December; the time of year when consumerism peaks as shops are congested with people searching for the perfect gift; too often for people they see once a year, don’t really know or who don’t need anything anyway. I’m all for gift giving, but you wont find me fighting the crowds – I subscribe to a different concept – Gifting.
The gifting concept came to my attention through my involvement in Modifyre and has had an enormously positive impact on my life. It’s opened my heart, introduced me to people I wouldn’t ordinarily gravitate towards and improved my confidence. Gifting is one of the Burning Man Principles – the concept is simple; give without expectation of receiving. “The value of a gift is unconditional. Gifting does not contemplate a return or an exchange for something of equal value. ” Gifting is not commerce.
Gifting at Modifyre
Since the first event in 2014 – Preconception – my official Modifyre gift has been Yoga. Gifting my skill in Yoga had the effect of removing any personal expectations of self. With no money exchange, I felt less pressure and free to create the programs I wanted to – the program that inspired me, instead of trying to work out what I thought people wanted. On the flip side, everyone has the opportunity to accept my gift or not, with no obligation, loss or hurt feelings. Their investment is their time only, and guess what? Turns out people appreciated my gift, furthermore they indicated a great need for it, which in turn motivated me to continue. Strangely, gifting has improved my business (despite, or maybe because of, being born out of a decommodified event).
Gifting In Society
Western societies dominant paradigm does not easily lend itself to gifting in this manner. The giving of gifts seems connected with some level of expectation, “I’d better get them a present, they got me one last year” etc. Xmas is a time when I find myself re-affirming my values and having conversations explaining that I’m not the Grinch, I just feel we can celebrate family, friendship and holidays without unnecessary consumerism. Xmas should not be about “what will they get me? What should I get them? Will they get me anything? They have everything they need, but I can’t get them nothing, can I? I wonder how much they’ve spent on me this year?” etc.
The conversation in my head now goes more along the lines of “Who is in need and what is is my capacity to give right now?” I’m also less likely to link my gifting with a commercial reason like Xmas or Valentine’s Day. Neither do I value gifts received or given, based purely on money. This shift has been good for my self worth (what a gift that has been!). It’s made me feel better about myself remembering that despite living in a society that values money so highly, I still have a lot to give. A well timed hug, ear or shoulder to cry on beats an elaborate annual act offered out of obligation, and costs nothing.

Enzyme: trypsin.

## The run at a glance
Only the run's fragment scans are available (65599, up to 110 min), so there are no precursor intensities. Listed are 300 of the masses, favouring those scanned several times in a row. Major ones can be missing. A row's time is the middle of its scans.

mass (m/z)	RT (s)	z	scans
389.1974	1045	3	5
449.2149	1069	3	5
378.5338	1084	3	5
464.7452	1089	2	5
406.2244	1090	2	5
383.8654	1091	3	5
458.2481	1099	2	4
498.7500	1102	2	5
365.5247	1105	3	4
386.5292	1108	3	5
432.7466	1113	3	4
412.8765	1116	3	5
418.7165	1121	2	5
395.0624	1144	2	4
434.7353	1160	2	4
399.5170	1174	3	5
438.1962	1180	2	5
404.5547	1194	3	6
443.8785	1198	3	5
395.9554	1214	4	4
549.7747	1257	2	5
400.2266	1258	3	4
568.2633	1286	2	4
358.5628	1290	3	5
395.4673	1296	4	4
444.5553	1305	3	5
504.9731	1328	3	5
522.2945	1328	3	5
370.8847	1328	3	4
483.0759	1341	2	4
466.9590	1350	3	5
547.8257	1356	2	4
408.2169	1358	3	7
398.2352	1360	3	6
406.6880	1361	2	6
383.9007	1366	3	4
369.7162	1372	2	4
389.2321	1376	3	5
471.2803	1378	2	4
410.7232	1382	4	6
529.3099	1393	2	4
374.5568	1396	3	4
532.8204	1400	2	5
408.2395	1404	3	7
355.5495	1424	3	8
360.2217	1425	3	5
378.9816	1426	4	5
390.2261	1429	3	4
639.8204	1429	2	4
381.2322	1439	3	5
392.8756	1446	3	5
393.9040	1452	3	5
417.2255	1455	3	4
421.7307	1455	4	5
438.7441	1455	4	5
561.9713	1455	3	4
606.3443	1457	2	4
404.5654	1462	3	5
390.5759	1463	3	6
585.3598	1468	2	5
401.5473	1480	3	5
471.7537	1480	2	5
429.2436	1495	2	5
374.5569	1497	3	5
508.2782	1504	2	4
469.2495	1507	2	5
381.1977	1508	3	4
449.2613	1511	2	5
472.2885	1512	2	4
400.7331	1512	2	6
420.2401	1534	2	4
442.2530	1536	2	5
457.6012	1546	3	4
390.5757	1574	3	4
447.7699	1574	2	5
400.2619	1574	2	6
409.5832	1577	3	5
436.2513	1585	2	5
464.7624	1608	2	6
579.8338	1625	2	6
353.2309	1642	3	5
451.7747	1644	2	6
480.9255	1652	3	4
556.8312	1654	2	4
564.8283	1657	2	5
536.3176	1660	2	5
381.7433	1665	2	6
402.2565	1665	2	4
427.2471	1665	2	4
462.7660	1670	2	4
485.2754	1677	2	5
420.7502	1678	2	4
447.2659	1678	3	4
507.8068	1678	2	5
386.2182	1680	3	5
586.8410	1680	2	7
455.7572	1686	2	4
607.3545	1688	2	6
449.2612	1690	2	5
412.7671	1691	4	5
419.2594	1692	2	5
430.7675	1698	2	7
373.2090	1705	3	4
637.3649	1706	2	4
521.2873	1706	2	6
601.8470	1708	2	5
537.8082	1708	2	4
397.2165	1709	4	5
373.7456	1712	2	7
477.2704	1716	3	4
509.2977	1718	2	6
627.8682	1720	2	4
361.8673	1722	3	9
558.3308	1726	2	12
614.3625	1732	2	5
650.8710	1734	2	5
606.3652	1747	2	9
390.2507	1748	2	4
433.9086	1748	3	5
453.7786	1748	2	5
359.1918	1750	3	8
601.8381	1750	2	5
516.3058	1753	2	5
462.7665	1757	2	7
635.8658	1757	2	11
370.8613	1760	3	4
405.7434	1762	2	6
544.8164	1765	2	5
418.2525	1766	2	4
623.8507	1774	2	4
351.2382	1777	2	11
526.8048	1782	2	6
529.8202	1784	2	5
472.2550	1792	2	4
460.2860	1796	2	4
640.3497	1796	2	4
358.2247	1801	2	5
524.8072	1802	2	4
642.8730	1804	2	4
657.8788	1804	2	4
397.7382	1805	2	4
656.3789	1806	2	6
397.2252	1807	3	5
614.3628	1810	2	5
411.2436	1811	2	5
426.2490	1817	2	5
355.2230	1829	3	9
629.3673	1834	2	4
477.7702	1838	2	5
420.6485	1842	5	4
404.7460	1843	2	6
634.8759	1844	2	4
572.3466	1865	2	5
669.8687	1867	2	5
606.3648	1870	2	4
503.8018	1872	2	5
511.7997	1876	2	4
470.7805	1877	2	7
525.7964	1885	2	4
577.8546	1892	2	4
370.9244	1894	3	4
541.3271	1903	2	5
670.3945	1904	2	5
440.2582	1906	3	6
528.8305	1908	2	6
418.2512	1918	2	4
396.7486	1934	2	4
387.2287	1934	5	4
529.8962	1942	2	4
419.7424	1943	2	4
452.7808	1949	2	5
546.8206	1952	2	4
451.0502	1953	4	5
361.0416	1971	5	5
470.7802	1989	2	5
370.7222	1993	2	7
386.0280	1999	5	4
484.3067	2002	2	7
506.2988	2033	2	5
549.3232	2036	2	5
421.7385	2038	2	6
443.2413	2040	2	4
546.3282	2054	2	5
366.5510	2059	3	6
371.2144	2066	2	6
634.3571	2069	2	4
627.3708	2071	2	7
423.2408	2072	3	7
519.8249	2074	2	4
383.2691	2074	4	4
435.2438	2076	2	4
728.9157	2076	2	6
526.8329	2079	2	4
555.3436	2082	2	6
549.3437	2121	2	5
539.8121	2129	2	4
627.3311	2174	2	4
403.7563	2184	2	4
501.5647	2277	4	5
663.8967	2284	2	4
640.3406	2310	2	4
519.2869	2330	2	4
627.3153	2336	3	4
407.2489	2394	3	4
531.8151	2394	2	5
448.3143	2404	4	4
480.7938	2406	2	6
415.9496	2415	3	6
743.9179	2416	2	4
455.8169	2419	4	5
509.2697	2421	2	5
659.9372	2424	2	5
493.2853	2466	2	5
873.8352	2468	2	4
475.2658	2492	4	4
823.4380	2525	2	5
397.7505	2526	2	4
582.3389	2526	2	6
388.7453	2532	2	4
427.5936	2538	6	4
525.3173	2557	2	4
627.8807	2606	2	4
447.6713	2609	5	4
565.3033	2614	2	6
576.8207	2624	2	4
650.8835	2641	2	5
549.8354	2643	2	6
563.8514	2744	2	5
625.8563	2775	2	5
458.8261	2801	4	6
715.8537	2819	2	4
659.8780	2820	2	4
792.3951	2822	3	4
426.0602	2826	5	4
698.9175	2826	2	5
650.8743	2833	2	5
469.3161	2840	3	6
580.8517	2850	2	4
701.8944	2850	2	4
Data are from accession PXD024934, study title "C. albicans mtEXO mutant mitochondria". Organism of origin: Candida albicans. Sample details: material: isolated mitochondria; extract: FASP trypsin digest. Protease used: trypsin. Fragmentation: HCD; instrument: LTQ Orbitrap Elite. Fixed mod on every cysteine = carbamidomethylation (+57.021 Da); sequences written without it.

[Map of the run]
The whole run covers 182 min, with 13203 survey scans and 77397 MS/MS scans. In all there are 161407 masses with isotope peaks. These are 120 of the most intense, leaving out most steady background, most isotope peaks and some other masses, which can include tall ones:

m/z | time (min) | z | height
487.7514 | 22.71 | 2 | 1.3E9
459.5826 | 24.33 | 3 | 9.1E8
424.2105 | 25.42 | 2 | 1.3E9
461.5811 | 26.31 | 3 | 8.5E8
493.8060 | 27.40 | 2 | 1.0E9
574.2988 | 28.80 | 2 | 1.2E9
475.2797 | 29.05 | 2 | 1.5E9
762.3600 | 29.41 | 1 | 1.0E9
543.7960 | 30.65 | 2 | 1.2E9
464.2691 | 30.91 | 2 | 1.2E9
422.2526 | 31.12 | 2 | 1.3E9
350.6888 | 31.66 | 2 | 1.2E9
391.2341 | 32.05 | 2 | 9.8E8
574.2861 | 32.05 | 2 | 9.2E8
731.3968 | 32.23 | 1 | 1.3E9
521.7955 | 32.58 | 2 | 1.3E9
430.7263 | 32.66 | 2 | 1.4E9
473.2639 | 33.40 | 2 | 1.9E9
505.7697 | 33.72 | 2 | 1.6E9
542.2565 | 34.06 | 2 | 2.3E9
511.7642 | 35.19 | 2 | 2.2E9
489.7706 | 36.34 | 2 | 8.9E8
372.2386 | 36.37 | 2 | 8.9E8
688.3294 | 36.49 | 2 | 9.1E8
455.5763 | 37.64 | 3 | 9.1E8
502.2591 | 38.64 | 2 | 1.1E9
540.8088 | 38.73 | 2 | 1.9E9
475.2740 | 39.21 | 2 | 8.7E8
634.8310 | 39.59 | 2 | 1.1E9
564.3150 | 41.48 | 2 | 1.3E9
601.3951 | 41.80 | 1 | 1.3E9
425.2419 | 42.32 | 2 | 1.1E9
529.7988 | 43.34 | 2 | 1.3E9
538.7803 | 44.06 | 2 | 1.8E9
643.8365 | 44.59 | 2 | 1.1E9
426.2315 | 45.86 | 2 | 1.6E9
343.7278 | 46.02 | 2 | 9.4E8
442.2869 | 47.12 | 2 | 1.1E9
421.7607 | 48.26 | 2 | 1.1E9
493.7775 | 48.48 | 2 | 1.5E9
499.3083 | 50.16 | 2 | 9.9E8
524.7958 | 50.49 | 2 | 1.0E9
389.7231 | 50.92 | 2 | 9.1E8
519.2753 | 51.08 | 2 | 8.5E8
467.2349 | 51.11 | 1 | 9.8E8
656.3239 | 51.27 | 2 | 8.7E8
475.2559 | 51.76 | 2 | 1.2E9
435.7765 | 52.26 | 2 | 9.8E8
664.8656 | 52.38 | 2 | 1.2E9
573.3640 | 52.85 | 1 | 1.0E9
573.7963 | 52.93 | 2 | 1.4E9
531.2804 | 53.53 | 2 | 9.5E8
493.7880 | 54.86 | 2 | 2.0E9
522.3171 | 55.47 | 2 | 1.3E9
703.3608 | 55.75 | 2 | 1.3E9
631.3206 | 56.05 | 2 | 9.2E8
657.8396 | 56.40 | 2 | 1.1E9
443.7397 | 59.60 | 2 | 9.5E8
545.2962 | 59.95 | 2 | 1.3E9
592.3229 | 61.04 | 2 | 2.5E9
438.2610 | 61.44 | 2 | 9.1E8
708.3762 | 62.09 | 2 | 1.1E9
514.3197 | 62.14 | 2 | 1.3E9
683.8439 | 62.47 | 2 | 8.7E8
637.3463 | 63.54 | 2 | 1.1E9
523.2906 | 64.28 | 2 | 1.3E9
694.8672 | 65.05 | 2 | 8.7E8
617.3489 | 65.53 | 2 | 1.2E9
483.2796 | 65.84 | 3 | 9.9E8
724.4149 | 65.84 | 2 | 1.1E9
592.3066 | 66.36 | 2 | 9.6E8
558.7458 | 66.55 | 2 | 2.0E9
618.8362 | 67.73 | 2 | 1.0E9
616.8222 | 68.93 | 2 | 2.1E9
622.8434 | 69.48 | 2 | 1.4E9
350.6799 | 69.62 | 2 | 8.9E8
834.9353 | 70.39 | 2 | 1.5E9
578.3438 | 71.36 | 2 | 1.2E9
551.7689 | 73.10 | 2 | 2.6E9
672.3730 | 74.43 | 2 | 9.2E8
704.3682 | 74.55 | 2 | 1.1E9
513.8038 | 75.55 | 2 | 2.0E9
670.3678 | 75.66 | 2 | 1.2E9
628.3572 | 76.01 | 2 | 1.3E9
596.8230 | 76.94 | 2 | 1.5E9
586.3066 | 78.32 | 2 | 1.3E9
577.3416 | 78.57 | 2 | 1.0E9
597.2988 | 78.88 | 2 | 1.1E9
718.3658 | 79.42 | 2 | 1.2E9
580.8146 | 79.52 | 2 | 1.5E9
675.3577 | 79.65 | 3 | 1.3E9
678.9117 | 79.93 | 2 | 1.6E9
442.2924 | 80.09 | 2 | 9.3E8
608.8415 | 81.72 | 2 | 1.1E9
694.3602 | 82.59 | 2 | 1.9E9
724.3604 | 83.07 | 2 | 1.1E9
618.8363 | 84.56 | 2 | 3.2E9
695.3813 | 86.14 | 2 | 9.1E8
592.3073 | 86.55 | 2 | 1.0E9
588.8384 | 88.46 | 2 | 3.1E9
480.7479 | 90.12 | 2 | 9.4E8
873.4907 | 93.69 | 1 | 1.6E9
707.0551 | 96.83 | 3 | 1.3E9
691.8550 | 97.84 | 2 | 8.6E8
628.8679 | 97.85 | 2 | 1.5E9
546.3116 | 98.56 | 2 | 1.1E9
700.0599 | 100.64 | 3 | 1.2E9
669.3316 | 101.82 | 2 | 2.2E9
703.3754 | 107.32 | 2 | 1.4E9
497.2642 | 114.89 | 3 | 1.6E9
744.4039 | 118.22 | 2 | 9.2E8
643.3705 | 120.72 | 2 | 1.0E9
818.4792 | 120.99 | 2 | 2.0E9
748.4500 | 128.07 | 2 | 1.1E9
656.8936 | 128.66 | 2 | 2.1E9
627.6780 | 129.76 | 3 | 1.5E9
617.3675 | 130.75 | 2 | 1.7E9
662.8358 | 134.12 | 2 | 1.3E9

Gifting feels good, it’s almost addictive. Over the years I have developed my own set of rules around the way I gift. Firstly, I always gift from my surplus. Granted, I’ve reduced my actual needs to a discrete set of core requirements but I still remain mindful of my capacity to gift – be it physical, emotional, time or resources. In doing so, I avoid gifting fatigue and ensure my personal and extended families needs are prioritised where necessary. Of course, the beauty of gifting is that you always get back more that you could ever expect or hope for, so sometimes it is a good idea to give away your last.., whatever… (but the trick is in having no expectations and to truly let go of whatever you gift). Which brings me to receiving – this was the most difficult part of gifting for me to come to terms with.
Giving feels great, it certainly felt natural to me from my first exposure to the concept, but I found that receiving was perverted with subsequent feelings of ‘owing’, ‘using people’ or ‘taking advantage’. I’ve pondered these states of mind deeply and, in additional to the obvious societal conditioning, I realised that these feelings were sourced in my tendency to over-gift – to give at the expense of my personal well-being, so I don’t do that any more. I gift only from my surplus so when I say no, know I’m not saying no to you, I’m saying no to the circumstances. Know that when I am capable of gifting, I will do so unreservedly, with no expectations. Also know that I will respect your right not to gift and if you do I will be grateful, knowing that you do so because you can and you want to – and I can’t think of better circumstances in which to gift. I’ve also found a way to be OK with apparently incongruous gift exchanges by remembering how good it feels to give something that is needed and because you choose to, rather than out of obligation. We all have that choice.
In the Modifyre community gifting is balanced by ‘radical self-reliance’. Gifts are not expected or relied upon and I feel this is the crux of the magic. Having no expectations allows gratefulness to enter. Spending time each day finding something to be grateful for contributes to positive wellbeing.
Expect nothing, be grateful for what you receive. Gift of yourself and your personal magic. ‘Stuff’ is over-rated.